Lending an ear and a beer
the Big Easy by reaching out and making a buddy
It has been two weeks
since this column last appeared in the Hippo and, as always, the world
around us is constantly changing. Most prevalent in my mind are the
horrors of watching Mother Nature wreak havoc through the Gulf Coast. As
a former resident of the city of New Orleans it has been extremely hard
for me to watch and not feel like part of my heart is being ripped from
Sitting here writing I
have to hold back tears for all the good people of the Crescent City
(yes, I do mean good, despite all youíve seen and heard donít let the
bad seeds form your opinion about a community of warm and friendly
people) whoíve had to abandon their homes and lives. Yet, as I watch all
of this, itís hard for me not to think of beer.
I know what youíre
thinking: how can I talk of beer in relation to a grim situation like
this? All I can say is, itís what I do, itís who I am.
My first beergasm
(a.k.a. awakening of my senses) happened at The Alibi on Iberville
Street, N.O., in the form of an Ayinger Celebrator. The first pint of
Guinness that I was actually able to finish was at The Kerry, the Irish
pub on the ground floor of my first French Quarter apartment on Decatur.
Lest I forget, though sometimes I wish I could, my first beer from El
Salvador was had in the Big Easy. These are nice memories for me, but
theyíre not important, because theyíre not what beer is all about.
Beer is not simply a
moderately alcoholic beverage made from water, barley, hops and yeast.
Itís the dough that forms the bread of our society. Itís the social
lubricant that gets the gears turning and allows the doors of
introversion to open.
Beer is life.
Beer unites people from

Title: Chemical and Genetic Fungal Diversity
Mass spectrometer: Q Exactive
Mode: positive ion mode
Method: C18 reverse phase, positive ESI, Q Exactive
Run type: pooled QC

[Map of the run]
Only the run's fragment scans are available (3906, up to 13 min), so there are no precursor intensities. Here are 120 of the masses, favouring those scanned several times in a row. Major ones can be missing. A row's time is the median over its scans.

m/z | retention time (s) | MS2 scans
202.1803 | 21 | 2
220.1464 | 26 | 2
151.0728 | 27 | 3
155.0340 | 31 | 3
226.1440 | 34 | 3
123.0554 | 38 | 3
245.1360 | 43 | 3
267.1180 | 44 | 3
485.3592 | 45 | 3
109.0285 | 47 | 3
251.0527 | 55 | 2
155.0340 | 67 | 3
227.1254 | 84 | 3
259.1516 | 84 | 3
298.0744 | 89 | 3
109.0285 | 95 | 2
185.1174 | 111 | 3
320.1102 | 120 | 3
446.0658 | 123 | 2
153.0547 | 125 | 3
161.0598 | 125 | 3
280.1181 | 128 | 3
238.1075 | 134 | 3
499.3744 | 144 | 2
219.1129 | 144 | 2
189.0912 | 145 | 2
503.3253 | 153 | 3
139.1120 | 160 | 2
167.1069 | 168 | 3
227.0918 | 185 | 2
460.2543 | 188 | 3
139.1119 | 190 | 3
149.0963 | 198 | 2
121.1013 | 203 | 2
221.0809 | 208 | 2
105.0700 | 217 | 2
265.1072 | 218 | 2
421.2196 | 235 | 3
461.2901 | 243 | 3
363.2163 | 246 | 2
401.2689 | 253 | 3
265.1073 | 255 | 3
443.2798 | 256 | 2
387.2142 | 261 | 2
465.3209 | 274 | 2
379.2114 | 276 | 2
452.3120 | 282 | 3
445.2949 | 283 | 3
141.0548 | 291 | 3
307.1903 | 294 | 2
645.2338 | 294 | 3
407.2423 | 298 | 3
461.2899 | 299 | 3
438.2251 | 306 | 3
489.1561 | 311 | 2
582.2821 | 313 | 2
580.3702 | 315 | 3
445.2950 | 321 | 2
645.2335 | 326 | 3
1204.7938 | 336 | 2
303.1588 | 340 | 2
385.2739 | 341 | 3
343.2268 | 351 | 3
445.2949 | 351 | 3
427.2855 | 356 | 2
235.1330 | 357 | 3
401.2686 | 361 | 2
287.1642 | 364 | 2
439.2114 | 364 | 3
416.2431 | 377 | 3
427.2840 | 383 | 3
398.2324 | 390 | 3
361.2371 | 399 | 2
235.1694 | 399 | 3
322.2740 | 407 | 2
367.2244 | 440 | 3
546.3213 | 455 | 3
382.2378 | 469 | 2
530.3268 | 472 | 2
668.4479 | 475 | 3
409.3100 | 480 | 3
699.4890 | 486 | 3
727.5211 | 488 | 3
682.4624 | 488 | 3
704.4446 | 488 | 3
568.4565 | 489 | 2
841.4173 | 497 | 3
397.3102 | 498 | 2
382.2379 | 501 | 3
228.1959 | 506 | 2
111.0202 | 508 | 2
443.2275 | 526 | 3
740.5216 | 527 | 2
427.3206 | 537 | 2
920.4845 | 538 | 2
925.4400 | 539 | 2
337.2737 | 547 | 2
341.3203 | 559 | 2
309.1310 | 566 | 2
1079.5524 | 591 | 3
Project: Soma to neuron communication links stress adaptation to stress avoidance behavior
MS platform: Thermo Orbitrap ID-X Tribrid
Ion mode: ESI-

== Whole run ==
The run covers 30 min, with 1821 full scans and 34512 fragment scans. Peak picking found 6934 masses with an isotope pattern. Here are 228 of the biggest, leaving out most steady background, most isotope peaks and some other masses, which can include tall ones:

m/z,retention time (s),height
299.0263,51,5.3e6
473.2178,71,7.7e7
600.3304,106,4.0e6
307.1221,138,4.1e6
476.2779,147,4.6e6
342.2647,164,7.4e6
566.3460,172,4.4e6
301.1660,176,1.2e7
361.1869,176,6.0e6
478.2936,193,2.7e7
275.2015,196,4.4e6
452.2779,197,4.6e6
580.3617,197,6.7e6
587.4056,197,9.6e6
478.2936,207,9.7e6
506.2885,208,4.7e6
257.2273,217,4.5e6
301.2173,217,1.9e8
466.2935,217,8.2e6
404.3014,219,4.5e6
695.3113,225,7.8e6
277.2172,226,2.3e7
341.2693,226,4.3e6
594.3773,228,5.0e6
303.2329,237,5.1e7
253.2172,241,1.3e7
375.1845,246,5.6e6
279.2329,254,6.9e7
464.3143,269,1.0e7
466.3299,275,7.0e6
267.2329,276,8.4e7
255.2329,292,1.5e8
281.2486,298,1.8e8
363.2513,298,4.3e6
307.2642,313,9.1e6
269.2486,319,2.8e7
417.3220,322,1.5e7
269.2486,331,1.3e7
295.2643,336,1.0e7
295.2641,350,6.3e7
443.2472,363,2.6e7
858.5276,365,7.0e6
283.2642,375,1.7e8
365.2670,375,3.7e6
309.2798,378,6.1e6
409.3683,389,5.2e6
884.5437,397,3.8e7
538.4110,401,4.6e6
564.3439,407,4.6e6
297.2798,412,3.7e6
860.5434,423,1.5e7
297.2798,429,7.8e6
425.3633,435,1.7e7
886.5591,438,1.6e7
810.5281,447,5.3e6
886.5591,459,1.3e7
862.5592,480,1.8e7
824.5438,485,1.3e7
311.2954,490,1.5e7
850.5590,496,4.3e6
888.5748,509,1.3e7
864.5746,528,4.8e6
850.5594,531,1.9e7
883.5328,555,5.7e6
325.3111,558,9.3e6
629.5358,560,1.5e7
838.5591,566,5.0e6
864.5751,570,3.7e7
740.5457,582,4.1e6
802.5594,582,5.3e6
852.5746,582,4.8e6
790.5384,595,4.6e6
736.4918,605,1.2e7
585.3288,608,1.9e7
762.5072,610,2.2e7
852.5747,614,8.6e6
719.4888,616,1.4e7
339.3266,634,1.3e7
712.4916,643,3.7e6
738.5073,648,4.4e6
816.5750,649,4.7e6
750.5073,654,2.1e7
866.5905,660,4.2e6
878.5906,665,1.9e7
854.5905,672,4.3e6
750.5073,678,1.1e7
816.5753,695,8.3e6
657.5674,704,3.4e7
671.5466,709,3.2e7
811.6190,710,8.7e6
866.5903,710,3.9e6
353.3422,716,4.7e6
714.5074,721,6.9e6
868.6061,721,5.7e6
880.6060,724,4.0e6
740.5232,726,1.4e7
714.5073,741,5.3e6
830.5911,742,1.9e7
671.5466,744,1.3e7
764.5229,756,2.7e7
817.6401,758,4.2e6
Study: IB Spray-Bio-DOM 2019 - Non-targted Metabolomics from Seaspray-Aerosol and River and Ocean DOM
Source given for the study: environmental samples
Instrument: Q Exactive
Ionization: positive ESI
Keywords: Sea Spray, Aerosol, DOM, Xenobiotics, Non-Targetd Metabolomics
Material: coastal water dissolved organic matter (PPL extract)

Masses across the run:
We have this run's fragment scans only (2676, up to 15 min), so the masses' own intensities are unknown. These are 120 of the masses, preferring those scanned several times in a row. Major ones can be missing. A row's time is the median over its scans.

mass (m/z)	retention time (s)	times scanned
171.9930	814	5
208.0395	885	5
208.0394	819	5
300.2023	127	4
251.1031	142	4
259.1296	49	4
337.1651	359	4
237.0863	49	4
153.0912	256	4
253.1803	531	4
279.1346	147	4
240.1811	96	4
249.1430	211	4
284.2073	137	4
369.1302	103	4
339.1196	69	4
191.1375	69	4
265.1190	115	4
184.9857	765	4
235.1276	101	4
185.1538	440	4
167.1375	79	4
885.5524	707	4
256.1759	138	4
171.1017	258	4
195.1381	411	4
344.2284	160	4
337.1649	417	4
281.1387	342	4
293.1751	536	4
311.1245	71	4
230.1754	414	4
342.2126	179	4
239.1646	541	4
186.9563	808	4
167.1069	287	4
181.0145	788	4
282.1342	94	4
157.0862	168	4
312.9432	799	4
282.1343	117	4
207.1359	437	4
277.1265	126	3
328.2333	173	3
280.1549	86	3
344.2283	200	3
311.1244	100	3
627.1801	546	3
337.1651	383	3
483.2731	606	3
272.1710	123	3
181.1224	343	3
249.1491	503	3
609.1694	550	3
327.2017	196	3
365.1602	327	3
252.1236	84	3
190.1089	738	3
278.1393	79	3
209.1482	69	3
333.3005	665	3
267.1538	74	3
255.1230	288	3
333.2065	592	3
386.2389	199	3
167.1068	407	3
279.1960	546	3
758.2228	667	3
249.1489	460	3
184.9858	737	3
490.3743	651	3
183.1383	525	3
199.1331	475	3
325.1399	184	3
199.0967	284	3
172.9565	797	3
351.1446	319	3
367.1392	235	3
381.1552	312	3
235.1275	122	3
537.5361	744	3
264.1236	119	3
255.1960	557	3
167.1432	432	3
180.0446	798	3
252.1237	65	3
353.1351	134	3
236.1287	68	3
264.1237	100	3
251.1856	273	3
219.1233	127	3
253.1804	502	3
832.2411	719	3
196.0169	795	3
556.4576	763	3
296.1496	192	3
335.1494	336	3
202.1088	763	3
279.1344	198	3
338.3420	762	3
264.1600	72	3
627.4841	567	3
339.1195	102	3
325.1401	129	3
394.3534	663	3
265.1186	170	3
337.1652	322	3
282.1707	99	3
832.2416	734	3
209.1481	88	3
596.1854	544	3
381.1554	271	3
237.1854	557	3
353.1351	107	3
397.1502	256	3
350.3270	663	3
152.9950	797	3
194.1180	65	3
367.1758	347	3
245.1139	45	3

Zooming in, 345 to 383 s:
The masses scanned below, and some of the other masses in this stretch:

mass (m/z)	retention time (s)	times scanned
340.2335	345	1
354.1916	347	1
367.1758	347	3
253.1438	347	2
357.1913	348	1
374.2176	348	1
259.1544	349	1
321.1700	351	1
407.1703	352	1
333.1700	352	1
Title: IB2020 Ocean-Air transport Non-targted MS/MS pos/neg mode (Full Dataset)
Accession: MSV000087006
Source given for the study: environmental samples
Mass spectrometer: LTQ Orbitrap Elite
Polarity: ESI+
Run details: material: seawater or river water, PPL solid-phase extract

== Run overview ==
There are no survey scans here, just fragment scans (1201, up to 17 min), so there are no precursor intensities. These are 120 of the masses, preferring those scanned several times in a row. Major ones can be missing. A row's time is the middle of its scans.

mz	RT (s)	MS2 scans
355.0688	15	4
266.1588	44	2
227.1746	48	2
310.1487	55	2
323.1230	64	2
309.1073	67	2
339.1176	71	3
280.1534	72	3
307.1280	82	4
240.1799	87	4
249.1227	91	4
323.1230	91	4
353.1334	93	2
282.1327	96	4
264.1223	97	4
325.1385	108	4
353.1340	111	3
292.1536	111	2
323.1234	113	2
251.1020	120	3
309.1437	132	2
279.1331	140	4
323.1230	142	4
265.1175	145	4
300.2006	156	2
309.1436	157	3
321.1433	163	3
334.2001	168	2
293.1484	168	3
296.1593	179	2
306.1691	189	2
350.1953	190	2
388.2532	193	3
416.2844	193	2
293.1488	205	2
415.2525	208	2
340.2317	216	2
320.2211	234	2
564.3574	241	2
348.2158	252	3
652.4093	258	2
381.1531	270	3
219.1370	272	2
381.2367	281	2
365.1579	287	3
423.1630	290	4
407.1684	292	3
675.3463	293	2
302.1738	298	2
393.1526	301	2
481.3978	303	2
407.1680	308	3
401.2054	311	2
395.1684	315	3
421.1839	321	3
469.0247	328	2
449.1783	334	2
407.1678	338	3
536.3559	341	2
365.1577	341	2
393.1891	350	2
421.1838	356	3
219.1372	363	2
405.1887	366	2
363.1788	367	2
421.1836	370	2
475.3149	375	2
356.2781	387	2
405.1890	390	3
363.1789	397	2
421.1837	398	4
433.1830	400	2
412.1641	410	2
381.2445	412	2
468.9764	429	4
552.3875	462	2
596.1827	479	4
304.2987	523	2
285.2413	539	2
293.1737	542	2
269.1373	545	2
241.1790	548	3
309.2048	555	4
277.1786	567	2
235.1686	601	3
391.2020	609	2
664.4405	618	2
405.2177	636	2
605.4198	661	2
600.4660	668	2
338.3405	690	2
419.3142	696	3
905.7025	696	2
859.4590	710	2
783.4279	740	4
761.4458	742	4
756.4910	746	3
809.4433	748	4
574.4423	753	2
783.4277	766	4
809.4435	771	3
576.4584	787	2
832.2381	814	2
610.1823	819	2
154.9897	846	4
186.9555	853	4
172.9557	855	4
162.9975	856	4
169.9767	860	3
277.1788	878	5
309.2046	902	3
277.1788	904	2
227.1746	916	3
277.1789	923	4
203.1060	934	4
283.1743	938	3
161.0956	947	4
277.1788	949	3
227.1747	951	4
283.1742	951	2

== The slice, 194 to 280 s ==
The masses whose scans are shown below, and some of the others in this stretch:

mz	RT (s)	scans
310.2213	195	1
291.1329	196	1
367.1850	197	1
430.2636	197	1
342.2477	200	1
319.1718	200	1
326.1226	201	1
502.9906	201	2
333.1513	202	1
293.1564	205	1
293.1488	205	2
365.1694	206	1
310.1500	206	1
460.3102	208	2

all walks of life, age, sex, race, religion, income ó you name it, beer
is the glue that can hold things together. No beverage has started more
conversations with a complete stranger than a glass of beer. No beverage
has taken part in more events in human history then beer. As for me,
itís been there in good times, like celebrating an A on a college final
or the marriage of a friend, and bad, as itís consoled the loss of
someone close. More importantly, as it is in New Orleans, it celebrates
the life of the one youíve lost.
When much of this
country is moving at hectic speeds, New Orleans culture has taught me to
enjoy life for what it is ó donít stress, relax and have a beer. I canít
imagine a Louisiana crawfish boil without beer any more than I can
imagine one without impromptu singing or dancing when thereís no music
playing. Good- natured, friendly and accepting of all ó maybe thereís
something we can learn from these people.
Evacuees are being
transplanted into many communities across the country, even here in New
Hampshire. I ask that we show them some ďSouthernĒ (N.H.) hospitality
and offer them a beer. Welcome them as they would have welcomed you,
with open arms and a smile. Who knows? Befriend a southerner and they
just might show you some great uses for all that bacon grease youíve
been throwing away.
Most importantly, you
donít have to make this offer just to a recent transplant. It applies to
everyone. Invite your neighbors over for a beer, check in with an old
friend or, of course, family. Live a little, get out and buy a stranger
a beer, learn a new face, name and listen to a new story. Buying someone
a beer is not an invitation to anything, other than a chat and goodwill.
A better world has to start somewhere; I suggest a grassroots approach.
Offer someone a beer and lend them your ear.
Mike Roy is the brew master at Millyís Tavern at 500 Commercial St. The
Beer Cellar appears semi-monthly in the Hippo. If you have any
suggestions for future columns, questions or comments on The Beer Cellar
send an e-mail to Beergasms@aol.com.